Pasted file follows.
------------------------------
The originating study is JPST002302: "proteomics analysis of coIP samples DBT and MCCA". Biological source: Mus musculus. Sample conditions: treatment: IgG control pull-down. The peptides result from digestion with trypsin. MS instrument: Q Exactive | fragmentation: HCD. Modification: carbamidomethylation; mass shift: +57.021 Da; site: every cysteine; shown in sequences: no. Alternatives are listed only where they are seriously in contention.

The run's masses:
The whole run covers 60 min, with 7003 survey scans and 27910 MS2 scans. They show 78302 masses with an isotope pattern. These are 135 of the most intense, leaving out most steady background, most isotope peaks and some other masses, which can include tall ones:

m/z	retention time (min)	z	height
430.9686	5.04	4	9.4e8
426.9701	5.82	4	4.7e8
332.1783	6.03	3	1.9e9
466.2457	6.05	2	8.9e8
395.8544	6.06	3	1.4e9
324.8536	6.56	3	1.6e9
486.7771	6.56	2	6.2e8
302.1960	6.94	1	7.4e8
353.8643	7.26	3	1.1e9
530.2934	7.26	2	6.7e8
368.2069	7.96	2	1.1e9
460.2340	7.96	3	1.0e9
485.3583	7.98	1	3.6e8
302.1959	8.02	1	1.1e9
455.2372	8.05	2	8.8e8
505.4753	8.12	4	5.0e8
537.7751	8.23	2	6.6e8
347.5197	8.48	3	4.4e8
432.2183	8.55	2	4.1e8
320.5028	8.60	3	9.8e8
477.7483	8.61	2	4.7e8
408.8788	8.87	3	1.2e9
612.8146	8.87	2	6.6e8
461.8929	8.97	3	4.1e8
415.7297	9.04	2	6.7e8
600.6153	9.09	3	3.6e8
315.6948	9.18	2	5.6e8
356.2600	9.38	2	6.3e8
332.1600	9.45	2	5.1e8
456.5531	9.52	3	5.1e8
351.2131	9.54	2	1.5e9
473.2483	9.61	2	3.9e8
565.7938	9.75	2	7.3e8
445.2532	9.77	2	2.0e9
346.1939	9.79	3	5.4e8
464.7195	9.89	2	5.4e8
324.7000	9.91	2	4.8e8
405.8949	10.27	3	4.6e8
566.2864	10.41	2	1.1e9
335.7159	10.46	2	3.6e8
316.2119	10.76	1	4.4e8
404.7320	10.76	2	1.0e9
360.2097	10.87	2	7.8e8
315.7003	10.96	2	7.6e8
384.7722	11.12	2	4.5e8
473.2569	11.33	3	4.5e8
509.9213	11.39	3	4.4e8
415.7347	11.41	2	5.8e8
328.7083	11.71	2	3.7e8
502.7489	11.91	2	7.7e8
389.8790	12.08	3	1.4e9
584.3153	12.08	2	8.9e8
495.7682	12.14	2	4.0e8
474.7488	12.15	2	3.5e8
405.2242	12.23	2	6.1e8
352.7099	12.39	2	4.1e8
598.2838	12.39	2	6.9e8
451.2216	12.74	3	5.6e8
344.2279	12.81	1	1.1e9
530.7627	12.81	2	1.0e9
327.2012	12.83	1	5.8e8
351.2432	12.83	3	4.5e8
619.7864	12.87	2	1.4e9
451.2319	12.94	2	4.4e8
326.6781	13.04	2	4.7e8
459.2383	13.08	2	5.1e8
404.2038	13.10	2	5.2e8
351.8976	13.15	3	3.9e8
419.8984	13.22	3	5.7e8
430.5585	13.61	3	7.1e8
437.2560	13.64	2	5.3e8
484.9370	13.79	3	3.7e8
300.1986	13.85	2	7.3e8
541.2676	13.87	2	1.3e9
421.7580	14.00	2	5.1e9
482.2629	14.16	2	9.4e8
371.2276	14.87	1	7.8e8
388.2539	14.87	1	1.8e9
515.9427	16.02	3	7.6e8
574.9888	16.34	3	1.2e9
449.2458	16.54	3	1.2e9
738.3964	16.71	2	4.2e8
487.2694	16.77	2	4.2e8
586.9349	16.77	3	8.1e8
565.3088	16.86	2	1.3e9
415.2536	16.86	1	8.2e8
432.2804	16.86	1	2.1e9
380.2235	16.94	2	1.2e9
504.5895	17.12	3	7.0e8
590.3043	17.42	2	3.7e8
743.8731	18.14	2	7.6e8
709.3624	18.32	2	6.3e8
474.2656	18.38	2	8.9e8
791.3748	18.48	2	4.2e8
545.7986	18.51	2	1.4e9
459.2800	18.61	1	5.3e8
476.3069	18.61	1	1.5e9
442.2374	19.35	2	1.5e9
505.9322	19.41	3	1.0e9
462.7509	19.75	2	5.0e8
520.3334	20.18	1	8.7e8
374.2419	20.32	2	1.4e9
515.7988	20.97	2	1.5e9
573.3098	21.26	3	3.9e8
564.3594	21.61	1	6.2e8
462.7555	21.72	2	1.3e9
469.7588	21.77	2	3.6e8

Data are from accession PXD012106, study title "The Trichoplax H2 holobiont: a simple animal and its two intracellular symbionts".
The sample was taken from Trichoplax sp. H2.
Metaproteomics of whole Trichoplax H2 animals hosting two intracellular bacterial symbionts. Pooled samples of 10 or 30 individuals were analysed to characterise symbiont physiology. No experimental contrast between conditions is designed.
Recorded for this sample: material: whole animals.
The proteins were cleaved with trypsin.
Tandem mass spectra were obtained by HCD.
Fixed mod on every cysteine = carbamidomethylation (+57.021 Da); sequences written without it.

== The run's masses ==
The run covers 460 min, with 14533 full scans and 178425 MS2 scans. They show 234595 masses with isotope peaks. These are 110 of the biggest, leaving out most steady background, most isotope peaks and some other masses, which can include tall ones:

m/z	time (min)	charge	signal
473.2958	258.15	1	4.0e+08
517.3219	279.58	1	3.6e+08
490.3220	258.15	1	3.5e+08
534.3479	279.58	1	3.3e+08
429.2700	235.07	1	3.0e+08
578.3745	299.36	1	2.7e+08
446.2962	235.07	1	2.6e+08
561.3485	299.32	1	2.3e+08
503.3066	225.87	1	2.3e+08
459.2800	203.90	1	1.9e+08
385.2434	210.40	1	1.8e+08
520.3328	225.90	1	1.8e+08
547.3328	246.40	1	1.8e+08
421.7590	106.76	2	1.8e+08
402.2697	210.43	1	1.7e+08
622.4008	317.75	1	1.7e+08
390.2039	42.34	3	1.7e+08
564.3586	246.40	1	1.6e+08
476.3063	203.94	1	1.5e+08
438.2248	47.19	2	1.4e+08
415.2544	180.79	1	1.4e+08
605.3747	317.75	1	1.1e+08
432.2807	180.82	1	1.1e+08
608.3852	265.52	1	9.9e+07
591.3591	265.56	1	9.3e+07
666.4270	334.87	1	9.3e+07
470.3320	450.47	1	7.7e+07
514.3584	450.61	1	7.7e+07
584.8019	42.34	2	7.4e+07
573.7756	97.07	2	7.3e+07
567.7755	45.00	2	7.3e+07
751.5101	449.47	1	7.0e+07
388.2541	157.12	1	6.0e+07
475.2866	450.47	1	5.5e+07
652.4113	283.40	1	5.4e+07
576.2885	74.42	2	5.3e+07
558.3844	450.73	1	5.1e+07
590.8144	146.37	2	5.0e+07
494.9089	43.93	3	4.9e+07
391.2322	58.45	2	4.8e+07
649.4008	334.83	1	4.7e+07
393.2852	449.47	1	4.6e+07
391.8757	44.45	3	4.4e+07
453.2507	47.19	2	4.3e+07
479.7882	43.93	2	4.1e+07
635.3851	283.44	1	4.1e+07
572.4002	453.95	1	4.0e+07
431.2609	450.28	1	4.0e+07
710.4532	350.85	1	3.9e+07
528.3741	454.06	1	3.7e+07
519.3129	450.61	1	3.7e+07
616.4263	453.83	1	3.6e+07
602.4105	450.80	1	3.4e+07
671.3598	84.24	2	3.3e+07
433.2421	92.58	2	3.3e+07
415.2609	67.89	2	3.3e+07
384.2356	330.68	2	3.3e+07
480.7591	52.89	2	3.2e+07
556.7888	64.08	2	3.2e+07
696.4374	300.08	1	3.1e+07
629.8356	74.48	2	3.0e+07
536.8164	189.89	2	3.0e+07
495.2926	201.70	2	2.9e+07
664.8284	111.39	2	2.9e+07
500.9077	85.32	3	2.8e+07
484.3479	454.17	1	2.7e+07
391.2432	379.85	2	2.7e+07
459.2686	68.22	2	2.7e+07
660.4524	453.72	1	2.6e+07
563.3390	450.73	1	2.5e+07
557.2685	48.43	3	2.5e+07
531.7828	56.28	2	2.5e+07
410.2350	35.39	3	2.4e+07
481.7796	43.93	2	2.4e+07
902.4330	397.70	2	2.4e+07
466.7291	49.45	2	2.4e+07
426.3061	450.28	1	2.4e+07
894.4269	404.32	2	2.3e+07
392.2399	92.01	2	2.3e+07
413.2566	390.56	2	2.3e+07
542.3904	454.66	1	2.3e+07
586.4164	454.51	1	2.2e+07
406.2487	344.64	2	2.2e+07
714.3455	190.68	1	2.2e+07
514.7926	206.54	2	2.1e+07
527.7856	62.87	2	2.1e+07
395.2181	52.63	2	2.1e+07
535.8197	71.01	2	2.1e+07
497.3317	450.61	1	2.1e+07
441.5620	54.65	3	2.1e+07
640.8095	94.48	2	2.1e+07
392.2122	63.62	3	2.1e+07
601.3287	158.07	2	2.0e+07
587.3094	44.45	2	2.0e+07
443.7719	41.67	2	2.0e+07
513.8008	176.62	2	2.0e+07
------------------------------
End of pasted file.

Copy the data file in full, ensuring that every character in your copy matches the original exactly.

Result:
The originating study is JPST002302: "proteomics analysis of coIP samples DBT and MCCA". Biological source: Mus musculus. Sample conditions: treatment: IgG control pull-down. The peptides result from digestion with trypsin. MS instrument: Q Exactive | fragmentation: HCD. Modification: carbamidomethylation; mass shift: +57.021 Da; site: every cysteine; shown in sequences: no. Alternatives are listed only where they are seriously in contention.

The run's masses:
The whole run covers 60 min, with 7003 survey scans and 27910 MS2 scans. They show 78302 masses with an isotope pattern. These are 135 of the most intense, leaving out most steady background, most isotope peaks and some other masses, which can include tall ones:

m/z	retention time (min)	z	height
430.9686	5.04	4	9.4e8
426.9701	5.82	4	4.7e8
332.1783	6.03	3	1.9e9
466.2457	6.05	2	8.9e8
395.8544	6.06	3	1.4e9
324.8536	6.56	3	1.6e9
486.7771	6.56	2	6.2e8
302.1960	6.94	1	7.4e8
353.8643	7.26	3	1.1e9
530.2934	7.26	2	6.7e8
368.2069	7.96	2	1.1e9
460.2340	7.96	3	1.0e9
485.3583	7.98	1	3.6e8
302.1959	8.02	1	1.1e9
455.2372	8.05	2	8.8e8
505.4753	8.12	4	5.0e8
537.7751	8.23	2	6.6e8
347.5197	8.48	3	4.4e8
432.2183	8.55	2	4.1e8
320.5028	8.60	3	9.8e8
477.7483	8.61	2	4.7e8
408.8788	8.87	3	1.2e9
612.8146	8.87	2	6.6e8
461.8929	8.97	3	4.1e8
415.7297	9.04	2	6.7e8
600.6153	9.09	3	3.6e8
315.6948	9.18	2	5.6e8
356.2600	9.38	2	6.3e8
332.1600	9.45	2	5.1e8
456.5531	9.52	3	5.1e8
351.2131	9.54	2	1.5e9
473.2483	9.61	2	3.9e8
565.7938	9.75	2	7.3e8
445.2532	9.77	2	2.0e9
346.1939	9.79	3	5.4e8
464.7195	9.89	2	5.4e8
324.7000	9.91	2	4.8e8
405.8949	10.27	3	4.6e8
566.2864	10.41	2	1.1e9
335.7159	10.46	2	3.6e8
316.2119	10.76	1	4.4e8
404.7320	10.76	2	1.0e9
360.2097	10.87	2	7.8e8
315.7003	10.96	2	7.6e8
384.7722	11.12	2	4.5e8
473.2569	11.33	3	4.5e8
509.9213	11.39	3	4.4e8
415.7347	11.41	2	5.8e8
328.7083	11.71	2	3.7e8
502.7489	11.91	2	7.7e8
389.8790	12.08	3	1.4e9
584.3153	12.08	2	8.9e8
495.7682	12.14	2	4.0e8
474.7488	12.15	2	3.5e8
405.2242	12.23	2	6.1e8
352.7099	12.39	2	4.1e8
598.2838	12.39	2	6.9e8
451.2216	12.74	3	5.6e8
344.2279	12.81	1	1.1e9
530.7627	12.81	2	1.0e9
327.2012	12.83	1	5.8e8
351.2432	12.83	3	4.5e8
619.7864	12.87	2	1.4e9
451.2319	12.94	2	4.4e8
326.6781	13.04	2	4.7e8
459.2383	13.08	2	5.1e8
404.2038	13.10	2	5.2e8
351.8976	13.15	3	3.9e8
419.8984	13.22	3	5.7e8
430.5585	13.61	3	7.1e8
437.2560	13.64	2	5.3e8
484.9370	13.79	3	3.7e8
300.1986	13.85	2	7.3e8
541.2676	13.87	2	1.3e9
421.7580	14.00	2	5.1e9
482.2629	14.16	2	9.4e8
371.2276	14.87	1	7.8e8
388.2539	14.87	1	1.8e9
515.9427	16.02	3	7.6e8
574.9888	16.34	3	1.2e9
449.2458	16.54	3	1.2e9
738.3964	16.71	2	4.2e8
487.2694	16.77	2	4.2e8
586.9349	16.77	3	8.1e8
565.3088	16.86	2	1.3e9
415.2536	16.86	1	8.2e8
432.2804	16.86	1	2.1e9
380.2235	16.94	2	1.2e9
504.5895	17.12	3	7.0e8
590.3043	17.42	2	3.7e8
743.8731	18.14	2	7.6e8
709.3624	18.32	2	6.3e8
474.2656	18.38	2	8.9e8
791.3748	18.48	2	4.2e8
545.7986	18.51	2	1.4e9
459.2800	18.61	1	5.3e8
476.3069	18.61	1	1.5e9
442.2374	19.35	2	1.5e9
505.9322	19.41	3	1.0e9
462.7509	19.75	2	5.0e8
520.3334	20.18	1	8.7e8
374.2419	20.32	2	1.4e9
515.7988	20.97	2	1.5e9
573.3098	21.26	3	3.9e8
564.3594	21.61	1	6.2e8
462.7555	21.72	2	1.3e9
469.7588	21.77	2	3.6e8

Data are from accession PXD012106, study title "The Trichoplax H2 holobiont: a simple animal and its two intracellular symbionts".
The sample was taken from Trichoplax sp. H2.
Metaproteomics of whole Trichoplax H2 animals hosting two intracellular bacterial symbionts. Pooled samples of 10 or 30 individuals were analysed to characterise symbiont physiology. No experimental contrast between conditions is designed.
Recorded for this sample: material: whole animals.
The proteins were cleaved with trypsin.
Tandem mass spectra were obtained by HCD.
Fixed mod on every cysteine = carbamidomethylation (+57.021 Da); sequences written without it.

== The run's masses ==
The run covers 460 min, with 14533 full scans and 178425 MS2 scans. They show 234595 masses with isotope peaks. These are 110 of the biggest, leaving out most steady background, most isotope peaks and some other masses, which can include tall ones:

m/z	time (min)	charge	signal
473.2958	258.15	1	4.0e+08
517.3219	279.58	1	3.6e+08
490.3220	258.15	1	3.5e+08
534.3479	279.58	1	3.3e+08
429.2700	235.07	1	3.0e+08
578.3745	299.36	1	2.7e+08
446.2962	235.07	1	2.6e+08
561.3485	299.32	1	2.3e+08
503.3066	225.87	1	2.3e+08
459.2800	203.90	1	1.9e+08
385.2434	210.40	1	1.8e+08
520.3328	225.90	1	1.8e+08
547.3328	246.40	1	1.8e+08
421.7590	106.76	2	1.8e+08
402.2697	210.43	1	1.7e+08
622.4008	317.75	1	1.7e+08
390.2039	42.34	3	1.7e+08
564.3586	246.40	1	1.6e+08
476.3063	203.94	1	1.5e+08
438.2248	47.19	2	1.4e+08
415.2544	180.79	1	1.4e+08
605.3747	317.75	1	1.1e+08
432.2807	180.82	1	1.1e+08
608.3852	265.52	1	9.9e+07
591.3591	265.56	1	9.3e+07
666.4270	334.87	1	9.3e+07
470.3320	450.47	1	7.7e+07
514.3584	450.61	1	7.7e+07
584.8019	42.34	2	7.4e+07
573.7756	97.07	2	7.3e+07
567.7755	45.00	2	7.3e+07
751.5101	449.47	1	7.0e+07
388.2541	157.12	1	6.0e+07
475.2866	450.47	1	5.5e+07
652.4113	283.40	1	5.4e+07
576.2885	74.42	2	5.3e+07
558.3844	450.73	1	5.1e+07
590.8144	146.37	2	5.0e+07
494.9089	43.93	3	4.9e+07
391.2322	58.45	2	4.8e+07
649.4008	334.83	1	4.7e+07
393.2852	449.47	1	4.6e+07
391.8757	44.45	3	4.4e+07
453.2507	47.19	2	4.3e+07
479.7882	43.93	2	4.1e+07
635.3851	283.44	1	4.1e+07
572.4002	453.95	1	4.0e+07
431.2609	450.28	1	4.0e+07
710.4532	350.85	1	3.9e+07
528.3741	454.06	1	3.7e+07
519.3129	450.61	1	3.7e+07
616.4263	453.83	1	3.6e+07
602.4105	450.80	1	3.4e+07
671.3598	84.24	2	3.3e+07
433.2421	92.58	2	3.3e+07
415.2609	67.89	2	3.3e+07
384.2356	330.68	2	3.3e+07
480.7591	52.89	2	3.2e+07
556.7888	64.08	2	3.2e+07
696.4374	300.08	1	3.1e+07
629.8356	74.48	2	3.0e+07
536.8164	189.89	2	3.0e+07
495.2926	201.70	2	2.9e+07
664.8284	111.39	2	2.9e+07
500.9077	85.32	3	2.8e+07
484.3479	454.17	1	2.7e+07
391.2432	379.85	2	2.7e+07
459.2686	68.22	2	2.7e+07
660.4524	453.72	1	2.6e+07
563.3390	450.73	1	2.5e+07
557.2685	48.43	3	2.5e+07
531.7828	56.28	2	2.5e+07
410.2350	35.39	3	2.4e+07
481.7796	43.93	2	2.4e+07
902.4330	397.70	2	2.4e+07
466.7291	49.45	2	2.4e+07
426.3061	450.28	1	2.4e+07
894.4269	404.32	2	2.3e+07
392.2399	92.01	2	2.3e+07
413.2566	390.56	2	2.3e+07
542.3904	454.66	1	2.3e+07
586.4164	454.51	1	2.2e+07
406.2487	344.64	2	2.2e+07
714.3455	190.68	1	2.2e+07
514.7926	206.54	2	2.1e+07
527.7856	62.87	2	2.1e+07
395.2181	52.63	2	2.1e+07
535.8197	71.01	2	2.1e+07
497.3317	450.61	1	2.1e+07
441.5620	54.65	3	2.1e+07
640.8095	94.48	2	2.1e+07
392.2122	63.62	3	2.1e+07
601.3287	158.07	2	2.0e+07
587.3094	44.45	2	2.0e+07
443.7719	41.67	2	2.0e+07
513.8008	176.62	2	2.0e+07